Five survival tips for start-ups

Between 1995 and 2000, start-ups mushroomed but many fizzled when the dotcom bubble burst. In today's competitive online landscape, where companies are increasingly leveraging the internet as a business platform, there are still good lessons to glean from surviving start-ups of the dotcom era.

Between 1995 and 2000, start-ups mushroomed but many fizzled when the dotcom bubble burst. In today's competitive online landscape, where companies are increasingly leveraging the internet as a business platform, there are still good lessons to glean from surviving start-ups of the dotcom era.

Marketing experts and representatives of large internet brands that once had tiny operations share with ZDNet Asia five survival tips for today's start-ups, based on their observations of companies that made it from two decades ago.

  1. Strong business model and good technology

    Eddie Chau, CEO of Brandtology, noted that start-ups must have a strong business model and core fundamentals, in addition to great technology.

    It is only when all three aspects are aligned is it possible for a firm to be robust and resilient, he said in an email interview.

    There has to be a concerted approach from the executive team to always ensure that the organisation and technology is at the forefront, he explained. There must also be constant adaptation and evolution to remain relevant and necessary in today's competitive business environment, added Chau.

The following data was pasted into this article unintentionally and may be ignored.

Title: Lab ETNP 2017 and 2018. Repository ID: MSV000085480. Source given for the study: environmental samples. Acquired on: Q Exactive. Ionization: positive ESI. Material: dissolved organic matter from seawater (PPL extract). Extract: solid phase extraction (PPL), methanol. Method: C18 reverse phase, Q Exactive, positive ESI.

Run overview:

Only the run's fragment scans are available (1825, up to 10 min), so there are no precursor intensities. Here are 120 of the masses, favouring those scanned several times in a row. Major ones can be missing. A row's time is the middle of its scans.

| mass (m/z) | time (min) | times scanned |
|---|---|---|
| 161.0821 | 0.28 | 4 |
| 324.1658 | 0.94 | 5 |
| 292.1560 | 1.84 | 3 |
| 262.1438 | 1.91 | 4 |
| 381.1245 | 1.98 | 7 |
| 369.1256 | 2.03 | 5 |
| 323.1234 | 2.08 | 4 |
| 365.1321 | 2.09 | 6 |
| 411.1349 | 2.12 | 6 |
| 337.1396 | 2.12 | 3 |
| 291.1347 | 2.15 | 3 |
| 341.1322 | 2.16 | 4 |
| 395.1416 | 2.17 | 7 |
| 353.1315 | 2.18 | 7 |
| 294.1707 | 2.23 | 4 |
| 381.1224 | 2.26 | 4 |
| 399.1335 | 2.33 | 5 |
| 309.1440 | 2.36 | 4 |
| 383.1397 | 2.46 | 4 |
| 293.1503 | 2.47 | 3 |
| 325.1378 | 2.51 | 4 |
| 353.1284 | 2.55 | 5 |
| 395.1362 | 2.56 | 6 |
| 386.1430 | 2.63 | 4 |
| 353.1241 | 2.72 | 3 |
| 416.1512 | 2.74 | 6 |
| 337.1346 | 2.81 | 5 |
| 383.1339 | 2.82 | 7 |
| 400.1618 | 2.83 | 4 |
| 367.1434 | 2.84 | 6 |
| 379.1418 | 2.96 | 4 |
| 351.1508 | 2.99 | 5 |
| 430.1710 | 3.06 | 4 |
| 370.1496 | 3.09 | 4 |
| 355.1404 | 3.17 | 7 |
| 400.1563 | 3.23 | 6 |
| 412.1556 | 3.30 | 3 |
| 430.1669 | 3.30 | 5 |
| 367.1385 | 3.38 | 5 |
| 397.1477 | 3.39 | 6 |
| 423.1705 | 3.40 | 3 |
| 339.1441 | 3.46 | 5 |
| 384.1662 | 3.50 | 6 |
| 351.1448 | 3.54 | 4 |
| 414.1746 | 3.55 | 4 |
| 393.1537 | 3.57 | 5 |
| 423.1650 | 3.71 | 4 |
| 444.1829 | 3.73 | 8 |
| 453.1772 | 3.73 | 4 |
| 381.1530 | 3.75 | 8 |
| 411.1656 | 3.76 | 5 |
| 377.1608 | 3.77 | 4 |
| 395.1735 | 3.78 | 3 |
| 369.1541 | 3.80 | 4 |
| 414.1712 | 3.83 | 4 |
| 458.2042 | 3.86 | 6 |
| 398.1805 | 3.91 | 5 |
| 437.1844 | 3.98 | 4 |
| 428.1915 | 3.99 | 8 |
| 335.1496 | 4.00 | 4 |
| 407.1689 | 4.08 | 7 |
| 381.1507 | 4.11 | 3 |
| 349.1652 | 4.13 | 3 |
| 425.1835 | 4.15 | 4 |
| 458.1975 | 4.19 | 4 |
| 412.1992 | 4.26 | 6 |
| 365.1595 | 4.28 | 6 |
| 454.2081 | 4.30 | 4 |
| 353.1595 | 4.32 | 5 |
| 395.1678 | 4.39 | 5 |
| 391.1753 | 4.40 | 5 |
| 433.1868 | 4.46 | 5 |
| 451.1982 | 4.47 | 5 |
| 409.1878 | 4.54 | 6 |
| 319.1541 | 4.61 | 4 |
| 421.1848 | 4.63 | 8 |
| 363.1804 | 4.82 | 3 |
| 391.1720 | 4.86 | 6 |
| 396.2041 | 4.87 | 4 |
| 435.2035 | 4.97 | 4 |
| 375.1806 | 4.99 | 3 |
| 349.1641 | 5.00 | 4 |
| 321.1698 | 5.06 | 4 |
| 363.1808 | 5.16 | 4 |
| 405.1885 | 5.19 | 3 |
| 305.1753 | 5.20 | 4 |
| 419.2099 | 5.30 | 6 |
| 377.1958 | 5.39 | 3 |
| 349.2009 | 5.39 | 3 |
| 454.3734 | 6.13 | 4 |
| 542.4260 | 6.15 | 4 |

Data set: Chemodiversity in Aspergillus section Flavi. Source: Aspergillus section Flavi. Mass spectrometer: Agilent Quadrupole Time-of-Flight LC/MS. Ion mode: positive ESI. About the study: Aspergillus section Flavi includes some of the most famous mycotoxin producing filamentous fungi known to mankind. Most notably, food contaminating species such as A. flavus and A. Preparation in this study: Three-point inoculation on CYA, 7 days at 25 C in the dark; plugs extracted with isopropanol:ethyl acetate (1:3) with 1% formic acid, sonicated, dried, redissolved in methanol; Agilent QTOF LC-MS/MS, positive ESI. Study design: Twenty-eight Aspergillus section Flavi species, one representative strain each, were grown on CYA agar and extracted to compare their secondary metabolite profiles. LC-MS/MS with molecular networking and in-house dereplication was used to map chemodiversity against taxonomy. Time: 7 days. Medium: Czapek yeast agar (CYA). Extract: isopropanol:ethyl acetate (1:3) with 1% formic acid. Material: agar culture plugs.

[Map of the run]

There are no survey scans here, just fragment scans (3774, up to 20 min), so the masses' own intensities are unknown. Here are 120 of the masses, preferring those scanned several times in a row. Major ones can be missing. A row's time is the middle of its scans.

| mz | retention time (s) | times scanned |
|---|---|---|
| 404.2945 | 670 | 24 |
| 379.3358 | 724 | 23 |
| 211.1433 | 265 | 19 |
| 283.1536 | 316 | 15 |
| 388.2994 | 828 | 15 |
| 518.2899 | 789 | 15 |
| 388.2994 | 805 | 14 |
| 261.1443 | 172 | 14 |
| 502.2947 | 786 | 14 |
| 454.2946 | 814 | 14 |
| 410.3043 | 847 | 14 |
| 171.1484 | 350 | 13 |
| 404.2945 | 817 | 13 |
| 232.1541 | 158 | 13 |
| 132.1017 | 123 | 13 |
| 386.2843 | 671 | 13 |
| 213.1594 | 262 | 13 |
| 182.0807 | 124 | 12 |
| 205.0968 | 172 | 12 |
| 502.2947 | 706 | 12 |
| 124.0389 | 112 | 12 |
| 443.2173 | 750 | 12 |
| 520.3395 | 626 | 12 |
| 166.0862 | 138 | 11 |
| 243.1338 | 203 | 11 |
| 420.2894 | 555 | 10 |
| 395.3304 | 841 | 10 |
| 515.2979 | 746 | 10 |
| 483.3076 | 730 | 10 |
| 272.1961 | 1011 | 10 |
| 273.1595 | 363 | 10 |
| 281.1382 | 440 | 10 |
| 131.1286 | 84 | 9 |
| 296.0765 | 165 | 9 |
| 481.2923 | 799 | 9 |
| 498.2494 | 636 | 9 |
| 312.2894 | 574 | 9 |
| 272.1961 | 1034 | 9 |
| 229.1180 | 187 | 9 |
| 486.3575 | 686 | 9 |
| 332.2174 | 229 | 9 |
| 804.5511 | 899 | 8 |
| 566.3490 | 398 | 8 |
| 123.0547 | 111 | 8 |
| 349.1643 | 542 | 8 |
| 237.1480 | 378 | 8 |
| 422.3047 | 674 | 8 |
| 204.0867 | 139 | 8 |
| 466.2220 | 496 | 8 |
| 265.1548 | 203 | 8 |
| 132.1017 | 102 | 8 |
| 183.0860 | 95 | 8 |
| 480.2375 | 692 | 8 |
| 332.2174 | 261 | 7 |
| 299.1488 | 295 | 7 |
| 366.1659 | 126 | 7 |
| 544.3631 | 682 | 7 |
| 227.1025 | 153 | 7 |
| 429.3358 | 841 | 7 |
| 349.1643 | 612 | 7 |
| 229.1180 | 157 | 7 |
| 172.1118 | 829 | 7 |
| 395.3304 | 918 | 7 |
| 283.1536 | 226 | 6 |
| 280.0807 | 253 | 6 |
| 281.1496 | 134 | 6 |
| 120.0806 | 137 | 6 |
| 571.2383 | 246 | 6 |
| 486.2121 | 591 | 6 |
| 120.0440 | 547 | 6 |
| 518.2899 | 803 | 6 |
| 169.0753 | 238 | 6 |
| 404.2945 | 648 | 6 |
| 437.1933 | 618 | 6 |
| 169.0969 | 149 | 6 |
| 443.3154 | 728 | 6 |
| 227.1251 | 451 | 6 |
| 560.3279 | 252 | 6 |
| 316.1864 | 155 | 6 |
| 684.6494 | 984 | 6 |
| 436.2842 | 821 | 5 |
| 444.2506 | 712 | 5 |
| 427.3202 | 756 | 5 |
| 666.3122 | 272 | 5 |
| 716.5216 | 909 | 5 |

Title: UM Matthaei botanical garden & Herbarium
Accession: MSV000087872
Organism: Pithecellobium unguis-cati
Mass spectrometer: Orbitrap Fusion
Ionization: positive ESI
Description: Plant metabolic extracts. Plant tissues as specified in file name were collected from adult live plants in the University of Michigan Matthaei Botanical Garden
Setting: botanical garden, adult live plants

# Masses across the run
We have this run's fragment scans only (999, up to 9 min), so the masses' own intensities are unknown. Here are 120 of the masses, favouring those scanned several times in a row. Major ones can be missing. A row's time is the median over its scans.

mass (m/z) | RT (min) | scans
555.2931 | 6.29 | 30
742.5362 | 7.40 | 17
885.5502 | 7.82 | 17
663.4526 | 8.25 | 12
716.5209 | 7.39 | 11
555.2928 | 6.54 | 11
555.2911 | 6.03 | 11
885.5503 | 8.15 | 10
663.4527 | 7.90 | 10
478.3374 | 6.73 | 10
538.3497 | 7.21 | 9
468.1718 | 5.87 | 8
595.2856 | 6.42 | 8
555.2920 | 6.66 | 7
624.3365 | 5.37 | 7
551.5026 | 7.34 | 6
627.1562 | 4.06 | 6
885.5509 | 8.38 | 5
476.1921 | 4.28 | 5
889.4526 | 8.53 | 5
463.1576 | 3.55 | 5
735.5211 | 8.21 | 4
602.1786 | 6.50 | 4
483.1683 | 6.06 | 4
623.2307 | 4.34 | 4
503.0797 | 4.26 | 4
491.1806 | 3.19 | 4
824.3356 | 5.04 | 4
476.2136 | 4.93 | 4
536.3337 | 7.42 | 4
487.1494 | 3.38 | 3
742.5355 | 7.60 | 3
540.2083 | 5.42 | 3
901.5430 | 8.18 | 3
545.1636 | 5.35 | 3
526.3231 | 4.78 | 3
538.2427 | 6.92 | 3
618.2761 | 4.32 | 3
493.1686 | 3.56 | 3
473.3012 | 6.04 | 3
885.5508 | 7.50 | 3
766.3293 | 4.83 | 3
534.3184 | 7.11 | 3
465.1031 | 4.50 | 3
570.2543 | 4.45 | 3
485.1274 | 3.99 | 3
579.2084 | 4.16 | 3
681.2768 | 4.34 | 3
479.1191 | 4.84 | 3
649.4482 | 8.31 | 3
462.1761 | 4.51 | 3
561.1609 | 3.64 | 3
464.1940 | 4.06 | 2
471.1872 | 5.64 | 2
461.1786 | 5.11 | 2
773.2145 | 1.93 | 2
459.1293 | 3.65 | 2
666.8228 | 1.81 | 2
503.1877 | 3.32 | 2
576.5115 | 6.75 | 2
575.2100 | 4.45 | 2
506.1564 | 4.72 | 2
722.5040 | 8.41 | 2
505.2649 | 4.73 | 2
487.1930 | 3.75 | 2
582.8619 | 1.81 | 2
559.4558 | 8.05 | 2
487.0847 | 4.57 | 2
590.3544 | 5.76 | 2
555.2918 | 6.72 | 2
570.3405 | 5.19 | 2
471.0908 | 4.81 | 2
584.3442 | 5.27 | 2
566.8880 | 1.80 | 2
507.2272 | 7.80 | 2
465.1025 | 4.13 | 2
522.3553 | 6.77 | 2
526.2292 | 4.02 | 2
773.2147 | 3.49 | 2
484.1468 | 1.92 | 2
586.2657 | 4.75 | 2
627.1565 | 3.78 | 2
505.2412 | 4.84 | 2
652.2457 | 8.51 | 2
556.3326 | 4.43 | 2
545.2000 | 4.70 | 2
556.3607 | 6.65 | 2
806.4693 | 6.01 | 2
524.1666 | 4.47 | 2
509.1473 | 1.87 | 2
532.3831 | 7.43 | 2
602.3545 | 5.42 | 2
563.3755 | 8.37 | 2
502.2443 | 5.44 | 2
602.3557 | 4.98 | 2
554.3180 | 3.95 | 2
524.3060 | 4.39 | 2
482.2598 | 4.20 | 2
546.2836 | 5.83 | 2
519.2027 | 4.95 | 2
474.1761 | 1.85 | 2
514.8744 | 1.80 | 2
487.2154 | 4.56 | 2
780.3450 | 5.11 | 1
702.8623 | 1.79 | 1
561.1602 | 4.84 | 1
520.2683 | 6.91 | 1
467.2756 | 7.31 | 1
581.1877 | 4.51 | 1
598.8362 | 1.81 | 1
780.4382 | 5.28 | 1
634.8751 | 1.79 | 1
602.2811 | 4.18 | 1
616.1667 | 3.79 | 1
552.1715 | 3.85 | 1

Start-ups that survived the dotcom era also focused on a "core" that continually met the demands of a particular niche, Chris Tang, director of Bain & Mercer told ZDNet Asia, and even though consumers see or hear less of eBay, Netflix and Shutterfly in the news these days as compared to Facebook and Groupon, they still exist as a viable business.

    "Their business models fulfilled a need, providing something that is useful and wasn't just a fad," he said in an email.

    Alibaba believes taking a long-term view of their business and not pursuing "short-term profits" is key to longevity.

    "We believe in building a sustainable e-commerce model, growing the market and helping entrepreneurs and small businesses move online," Linda Kozlowski, Alibaba's head of international business development and marketing, said in an email.

  2. Product innovation

    There is never a "finished product", Tang of Bain & Mercer said. In addition, product development is an ongoing process to constantly challenge the status quo and come out with an offering better than what rivals have.

    Constant innovation and fine-tuning of focus to stay relevant were key to start-ups surviving the dotcom era, he added, citing Amazon and Google as examples of companies that continued to innovate through the years.

    Amazon had expanded beyond books with Kindle, differentiating itself from Apple's iPad, while Google rolled out Google AdWords, Gmail and Google Apps beyond search and is increasingly competing with Microsoft in the office productivity suite space, he explained.

    Even though Yahoo has "lost its shine", it continues to fine-tune its focus, and remains a credible player with its still-large base of Yahoo Mail users worldwide, he added.

    "The moment you stop innovating, and switch focus to monetisation, the end begins," he warned.

  3. Start early

    "We think big and launch early," Google told ZDNet Asia, adding that as a search engine, the company's mission had been to "organise the world's information and make it universally accessible and useful".